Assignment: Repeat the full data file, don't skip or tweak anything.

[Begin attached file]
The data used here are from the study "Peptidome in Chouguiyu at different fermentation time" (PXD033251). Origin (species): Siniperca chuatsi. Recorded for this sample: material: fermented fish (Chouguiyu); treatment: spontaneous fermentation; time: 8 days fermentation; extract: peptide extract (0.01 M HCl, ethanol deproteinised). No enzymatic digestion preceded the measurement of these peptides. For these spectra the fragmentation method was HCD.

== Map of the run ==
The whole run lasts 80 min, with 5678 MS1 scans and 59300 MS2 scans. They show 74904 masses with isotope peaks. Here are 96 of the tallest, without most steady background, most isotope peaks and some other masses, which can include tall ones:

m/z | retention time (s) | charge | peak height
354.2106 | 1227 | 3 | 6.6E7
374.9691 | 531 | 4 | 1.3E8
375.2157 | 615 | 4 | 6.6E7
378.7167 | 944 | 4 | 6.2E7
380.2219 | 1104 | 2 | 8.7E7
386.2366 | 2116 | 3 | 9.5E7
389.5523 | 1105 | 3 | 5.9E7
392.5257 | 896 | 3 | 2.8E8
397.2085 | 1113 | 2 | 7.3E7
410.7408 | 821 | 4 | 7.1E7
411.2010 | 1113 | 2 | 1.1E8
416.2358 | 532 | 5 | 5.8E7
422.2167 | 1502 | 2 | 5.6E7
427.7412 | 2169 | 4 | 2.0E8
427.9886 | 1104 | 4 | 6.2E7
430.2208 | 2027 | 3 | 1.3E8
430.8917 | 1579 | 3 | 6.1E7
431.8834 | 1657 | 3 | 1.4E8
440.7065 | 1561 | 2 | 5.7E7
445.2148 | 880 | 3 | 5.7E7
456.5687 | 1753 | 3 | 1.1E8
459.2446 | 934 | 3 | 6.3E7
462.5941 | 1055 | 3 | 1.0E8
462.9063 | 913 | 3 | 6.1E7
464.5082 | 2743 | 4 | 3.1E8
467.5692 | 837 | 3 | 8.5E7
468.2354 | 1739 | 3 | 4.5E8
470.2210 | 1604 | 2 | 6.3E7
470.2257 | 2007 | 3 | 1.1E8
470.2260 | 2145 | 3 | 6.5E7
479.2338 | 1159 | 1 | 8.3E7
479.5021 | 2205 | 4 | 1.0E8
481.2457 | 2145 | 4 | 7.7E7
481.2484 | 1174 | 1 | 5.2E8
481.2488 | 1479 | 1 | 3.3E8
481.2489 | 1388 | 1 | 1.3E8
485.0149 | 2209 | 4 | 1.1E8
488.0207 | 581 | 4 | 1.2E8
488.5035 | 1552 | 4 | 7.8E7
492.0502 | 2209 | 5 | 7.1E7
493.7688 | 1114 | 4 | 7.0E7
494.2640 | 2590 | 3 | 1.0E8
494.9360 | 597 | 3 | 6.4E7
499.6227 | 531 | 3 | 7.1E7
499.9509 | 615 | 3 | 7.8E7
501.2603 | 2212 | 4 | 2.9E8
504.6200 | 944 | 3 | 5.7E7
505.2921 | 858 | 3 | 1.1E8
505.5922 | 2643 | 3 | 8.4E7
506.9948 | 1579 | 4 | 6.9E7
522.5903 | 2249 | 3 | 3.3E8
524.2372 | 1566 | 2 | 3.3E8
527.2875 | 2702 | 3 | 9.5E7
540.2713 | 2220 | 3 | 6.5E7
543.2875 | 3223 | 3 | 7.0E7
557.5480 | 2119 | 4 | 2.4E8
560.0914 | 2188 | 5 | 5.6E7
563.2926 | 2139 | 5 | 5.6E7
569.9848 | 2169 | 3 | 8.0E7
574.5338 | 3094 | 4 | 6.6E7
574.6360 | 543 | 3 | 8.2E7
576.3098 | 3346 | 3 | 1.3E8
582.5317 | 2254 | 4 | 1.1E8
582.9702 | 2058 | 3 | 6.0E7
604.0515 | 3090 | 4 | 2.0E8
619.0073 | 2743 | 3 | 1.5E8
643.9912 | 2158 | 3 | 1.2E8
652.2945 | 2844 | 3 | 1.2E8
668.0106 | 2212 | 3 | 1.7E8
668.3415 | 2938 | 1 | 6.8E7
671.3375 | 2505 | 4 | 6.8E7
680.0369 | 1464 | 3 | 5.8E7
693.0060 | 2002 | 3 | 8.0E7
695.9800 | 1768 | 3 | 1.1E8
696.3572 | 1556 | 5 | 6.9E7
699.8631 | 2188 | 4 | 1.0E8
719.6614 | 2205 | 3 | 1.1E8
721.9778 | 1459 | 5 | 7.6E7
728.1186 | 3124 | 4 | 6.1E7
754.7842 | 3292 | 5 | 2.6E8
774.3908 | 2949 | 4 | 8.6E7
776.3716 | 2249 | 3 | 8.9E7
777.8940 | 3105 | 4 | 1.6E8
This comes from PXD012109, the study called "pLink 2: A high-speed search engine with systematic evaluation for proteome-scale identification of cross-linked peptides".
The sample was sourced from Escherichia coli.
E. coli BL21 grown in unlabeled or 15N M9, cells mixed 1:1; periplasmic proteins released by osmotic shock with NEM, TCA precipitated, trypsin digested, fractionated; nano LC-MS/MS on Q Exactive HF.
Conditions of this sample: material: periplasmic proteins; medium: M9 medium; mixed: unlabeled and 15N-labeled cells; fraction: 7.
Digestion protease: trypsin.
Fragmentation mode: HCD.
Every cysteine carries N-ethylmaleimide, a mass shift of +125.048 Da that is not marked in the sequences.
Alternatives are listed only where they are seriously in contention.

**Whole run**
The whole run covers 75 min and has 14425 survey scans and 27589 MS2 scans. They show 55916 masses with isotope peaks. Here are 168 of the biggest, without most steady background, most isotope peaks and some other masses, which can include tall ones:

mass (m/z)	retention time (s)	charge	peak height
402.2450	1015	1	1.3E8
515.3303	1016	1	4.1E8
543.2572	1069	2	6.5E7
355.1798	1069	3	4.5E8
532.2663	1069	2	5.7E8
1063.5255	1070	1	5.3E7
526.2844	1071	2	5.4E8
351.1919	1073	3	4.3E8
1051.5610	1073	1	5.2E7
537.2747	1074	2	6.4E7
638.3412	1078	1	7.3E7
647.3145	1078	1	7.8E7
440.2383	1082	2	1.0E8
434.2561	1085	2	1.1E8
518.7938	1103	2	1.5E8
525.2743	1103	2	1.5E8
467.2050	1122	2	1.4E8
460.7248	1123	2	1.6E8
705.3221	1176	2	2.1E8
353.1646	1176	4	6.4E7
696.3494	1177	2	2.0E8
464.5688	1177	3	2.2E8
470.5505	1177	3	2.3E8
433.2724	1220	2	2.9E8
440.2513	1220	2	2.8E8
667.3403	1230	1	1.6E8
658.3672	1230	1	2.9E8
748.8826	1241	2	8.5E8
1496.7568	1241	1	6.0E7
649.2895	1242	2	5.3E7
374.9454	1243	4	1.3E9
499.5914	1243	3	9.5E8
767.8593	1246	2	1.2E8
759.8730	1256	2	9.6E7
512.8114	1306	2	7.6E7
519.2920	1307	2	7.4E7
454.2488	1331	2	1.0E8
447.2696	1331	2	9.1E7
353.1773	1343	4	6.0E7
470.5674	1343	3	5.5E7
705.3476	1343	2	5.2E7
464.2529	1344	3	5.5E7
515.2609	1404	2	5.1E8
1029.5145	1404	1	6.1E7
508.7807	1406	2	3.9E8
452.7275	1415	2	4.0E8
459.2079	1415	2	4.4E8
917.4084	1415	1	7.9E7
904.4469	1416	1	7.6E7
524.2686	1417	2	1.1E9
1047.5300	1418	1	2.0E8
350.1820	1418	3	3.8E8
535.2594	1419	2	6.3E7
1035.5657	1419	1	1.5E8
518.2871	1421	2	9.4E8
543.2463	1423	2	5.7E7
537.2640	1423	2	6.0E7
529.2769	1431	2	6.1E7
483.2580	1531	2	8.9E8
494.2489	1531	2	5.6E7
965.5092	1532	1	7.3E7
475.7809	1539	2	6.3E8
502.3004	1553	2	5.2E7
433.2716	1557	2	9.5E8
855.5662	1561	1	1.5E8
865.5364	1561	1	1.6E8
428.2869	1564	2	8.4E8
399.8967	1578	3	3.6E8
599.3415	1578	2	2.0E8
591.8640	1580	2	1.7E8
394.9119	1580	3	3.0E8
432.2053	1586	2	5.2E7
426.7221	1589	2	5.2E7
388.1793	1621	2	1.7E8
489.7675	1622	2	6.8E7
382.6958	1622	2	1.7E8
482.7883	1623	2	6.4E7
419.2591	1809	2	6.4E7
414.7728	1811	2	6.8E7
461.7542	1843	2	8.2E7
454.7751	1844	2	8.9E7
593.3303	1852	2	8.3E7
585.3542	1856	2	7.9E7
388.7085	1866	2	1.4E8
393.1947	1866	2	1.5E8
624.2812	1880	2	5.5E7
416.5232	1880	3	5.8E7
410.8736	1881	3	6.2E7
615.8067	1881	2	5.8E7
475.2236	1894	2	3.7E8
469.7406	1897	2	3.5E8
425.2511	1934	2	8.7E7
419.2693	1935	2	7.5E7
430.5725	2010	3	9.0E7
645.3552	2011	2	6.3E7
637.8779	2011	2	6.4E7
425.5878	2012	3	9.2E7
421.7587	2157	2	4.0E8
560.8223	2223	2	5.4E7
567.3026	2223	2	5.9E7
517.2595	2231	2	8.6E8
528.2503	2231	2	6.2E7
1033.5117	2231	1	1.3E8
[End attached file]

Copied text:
The data used here are from the study "Peptidome in Chouguiyu at different fermentation time" (PXD033251). Origin (species): Siniperca chuatsi. Recorded for this sample: material: fermented fish (Chouguiyu); treatment: spontaneous fermentation; time: 8 days fermentation; extract: peptide extract (0.01 M HCl, ethanol deproteinised). No enzymatic digestion preceded the measurement of these peptides. For these spectra the fragmentation method was HCD.

== Map of the run ==
The whole run lasts 80 min, with 5678 MS1 scans and 59300 MS2 scans. They show 74904 masses with isotope peaks. Here are 96 of the tallest, without most steady background, most isotope peaks and some other masses, which can include tall ones:

m/z | retention time (s) | charge | peak height
354.2106 | 1227 | 3 | 6.6E7
374.9691 | 531 | 4 | 1.3E8
375.2157 | 615 | 4 | 6.6E7
378.7167 | 944 | 4 | 6.2E7
380.2219 | 1104 | 2 | 8.7E7
386.2366 | 2116 | 3 | 9.5E7
389.5523 | 1105 | 3 | 5.9E7
392.5257 | 896 | 3 | 2.8E8
397.2085 | 1113 | 2 | 7.3E7
410.7408 | 821 | 4 | 7.1E7
411.2010 | 1113 | 2 | 1.1E8
416.2358 | 532 | 5 | 5.8E7
422.2167 | 1502 | 2 | 5.6E7
427.7412 | 2169 | 4 | 2.0E8
427.9886 | 1104 | 4 | 6.2E7
430.2208 | 2027 | 3 | 1.3E8
430.8917 | 1579 | 3 | 6.1E7
431.8834 | 1657 | 3 | 1.4E8
440.7065 | 1561 | 2 | 5.7E7
445.2148 | 880 | 3 | 5.7E7
456.5687 | 1753 | 3 | 1.1E8
459.2446 | 934 | 3 | 6.3E7
462.5941 | 1055 | 3 | 1.0E8
462.9063 | 913 | 3 | 6.1E7
464.5082 | 2743 | 4 | 3.1E8
467.5692 | 837 | 3 | 8.5E7
468.2354 | 1739 | 3 | 4.5E8
470.2210 | 1604 | 2 | 6.3E7
470.2257 | 2007 | 3 | 1.1E8
470.2260 | 2145 | 3 | 6.5E7
479.2338 | 1159 | 1 | 8.3E7
479.5021 | 2205 | 4 | 1.0E8
481.2457 | 2145 | 4 | 7.7E7
481.2484 | 1174 | 1 | 5.2E8
481.2488 | 1479 | 1 | 3.3E8
481.2489 | 1388 | 1 | 1.3E8
485.0149 | 2209 | 4 | 1.1E8
488.0207 | 581 | 4 | 1.2E8
488.5035 | 1552 | 4 | 7.8E7
492.0502 | 2209 | 5 | 7.1E7
493.7688 | 1114 | 4 | 7.0E7
494.2640 | 2590 | 3 | 1.0E8
494.9360 | 597 | 3 | 6.4E7
499.6227 | 531 | 3 | 7.1E7
499.9509 | 615 | 3 | 7.8E7
501.2603 | 2212 | 4 | 2.9E8
504.6200 | 944 | 3 | 5.7E7
505.2921 | 858 | 3 | 1.1E8
505.5922 | 2643 | 3 | 8.4E7
506.9948 | 1579 | 4 | 6.9E7
522.5903 | 2249 | 3 | 3.3E8
524.2372 | 1566 | 2 | 3.3E8
527.2875 | 2702 | 3 | 9.5E7
540.2713 | 2220 | 3 | 6.5E7
543.2875 | 3223 | 3 | 7.0E7
557.5480 | 2119 | 4 | 2.4E8
560.0914 | 2188 | 5 | 5.6E7
563.2926 | 2139 | 5 | 5.6E7
569.9848 | 2169 | 3 | 8.0E7
574.5338 | 3094 | 4 | 6.6E7
574.6360 | 543 | 3 | 8.2E7
576.3098 | 3346 | 3 | 1.3E8
582.5317 | 2254 | 4 | 1.1E8
582.9702 | 2058 | 3 | 6.0E7
604.0515 | 3090 | 4 | 2.0E8
619.0073 | 2743 | 3 | 1.5E8
643.9912 | 2158 | 3 | 1.2E8
652.2945 | 2844 | 3 | 1.2E8
668.0106 | 2212 | 3 | 1.7E8
668.3415 | 2938 | 1 | 6.8E7
671.3375 | 2505 | 4 | 6.8E7
680.0369 | 1464 | 3 | 5.8E7
693.0060 | 2002 | 3 | 8.0E7
695.9800 | 1768 | 3 | 1.1E8
696.3572 | 1556 | 5 | 6.9E7
699.8631 | 2188 | 4 | 1.0E8
719.6614 | 2205 | 3 | 1.1E8
721.9778 | 1459 | 5 | 7.6E7
728.1186 | 3124 | 4 | 6.1E7
754.7842 | 3292 | 5 | 2.6E8
774.3908 | 2949 | 4 | 8.6E7
776.3716 | 2249 | 3 | 8.9E7
777.8940 | 3105 | 4 | 1.6E8
This comes from PXD012109, the study called "pLink 2: A high-speed search engine with systematic evaluation for proteome-scale identification of cross-linked peptides".
The sample was sourced from Escherichia coli.
E. coli BL21 grown in unlabeled or 15N M9, cells mixed 1:1; periplasmic proteins released by osmotic shock with NEM, TCA precipitated, trypsin digested, fractionated; nano LC-MS/MS on Q Exactive HF.
Conditions of this sample: material: periplasmic proteins; medium: M9 medium; mixed: unlabeled and 15N-labeled cells; fraction: 7.
Digestion protease: trypsin.
Fragmentation mode: HCD.
Every cysteine carries N-ethylmaleimide, a mass shift of +125.048 Da that is not marked in the sequences.
Alternatives are listed only where they are seriously in contention.

**Whole run**
The whole run covers 75 min and has 14425 survey scans and 27589 MS2 scans. They show 55916 masses with isotope peaks. Here are 168 of the biggest, without most steady background, most isotope peaks and some other masses, which can include tall ones:

mass (m/z)	retention time (s)	charge	peak height
402.2450	1015	1	1.3E8
515.3303	1016	1	4.1E8
543.2572	1069	2	6.5E7
355.1798	1069	3	4.5E8
532.2663	1069	2	5.7E8
1063.5255	1070	1	5.3E7
526.2844	1071	2	5.4E8
351.1919	1073	3	4.3E8
1051.5610	1073	1	5.2E7
537.2747	1074	2	6.4E7
638.3412	1078	1	7.3E7
647.3145	1078	1	7.8E7
440.2383	1082	2	1.0E8
434.2561	1085	2	1.1E8
518.7938	1103	2	1.5E8
525.2743	1103	2	1.5E8
467.2050	1122	2	1.4E8
460.7248	1123	2	1.6E8
705.3221	1176	2	2.1E8
353.1646	1176	4	6.4E7
696.3494	1177	2	2.0E8
464.5688	1177	3	2.2E8
470.5505	1177	3	2.3E8
433.2724	1220	2	2.9E8
440.2513	1220	2	2.8E8
667.3403	1230	1	1.6E8
658.3672	1230	1	2.9E8
748.8826	1241	2	8.5E8
1496.7568	1241	1	6.0E7
649.2895	1242	2	5.3E7
374.9454	1243	4	1.3E9
499.5914	1243	3	9.5E8
767.8593	1246	2	1.2E8
759.8730	1256	2	9.6E7
512.8114	1306	2	7.6E7
519.2920	1307	2	7.4E7
454.2488	1331	2	1.0E8
447.2696	1331	2	9.1E7
353.1773	1343	4	6.0E7
470.5674	1343	3	5.5E7
705.3476	1343	2	5.2E7
464.2529	1344	3	5.5E7
515.2609	1404	2	5.1E8
1029.5145	1404	1	6.1E7
508.7807	1406	2	3.9E8
452.7275	1415	2	4.0E8
459.2079	1415	2	4.4E8
917.4084	1415	1	7.9E7
904.4469	1416	1	7.6E7
524.2686	1417	2	1.1E9
1047.5300	1418	1	2.0E8
350.1820	1418	3	3.8E8
535.2594	1419	2	6.3E7
1035.5657	1419	1	1.5E8
518.2871	1421	2	9.4E8
543.2463	1423	2	5.7E7
537.2640	1423	2	6.0E7
529.2769	1431	2	6.1E7
483.2580	1531	2	8.9E8
494.2489	1531	2	5.6E7
965.5092	1532	1	7.3E7
475.7809	1539	2	6.3E8
502.3004	1553	2	5.2E7
433.2716	1557	2	9.5E8
855.5662	1561	1	1.5E8
865.5364	1561	1	1.6E8
428.2869	1564	2	8.4E8
399.8967	1578	3	3.6E8
599.3415	1578	2	2.0E8
591.8640	1580	2	1.7E8
394.9119	1580	3	3.0E8
432.2053	1586	2	5.2E7
426.7221	1589	2	5.2E7
388.1793	1621	2	1.7E8
489.7675	1622	2	6.8E7
382.6958	1622	2	1.7E8
482.7883	1623	2	6.4E7
419.2591	1809	2	6.4E7
414.7728	1811	2	6.8E7
461.7542	1843	2	8.2E7
454.7751	1844	2	8.9E7
593.3303	1852	2	8.3E7
585.3542	1856	2	7.9E7
388.7085	1866	2	1.4E8
393.1947	1866	2	1.5E8
624.2812	1880	2	5.5E7
416.5232	1880	3	5.8E7
410.8736	1881	3	6.2E7
615.8067	1881	2	5.8E7
475.2236	1894	2	3.7E8
469.7406	1897	2	3.5E8
425.2511	1934	2	8.7E7
419.2693	1935	2	7.5E7
430.5725	2010	3	9.0E7
645.3552	2011	2	6.3E7
637.8779	2011	2	6.4E7
425.5878	2012	3	9.2E7
421.7587	2157	2	4.0E8
560.8223	2223	2	5.4E7
567.3026	2223	2	5.9E7
517.2595	2231	2	8.6E8
528.2503	2231	2	6.2E7
1033.5117	2231	1	1.3E8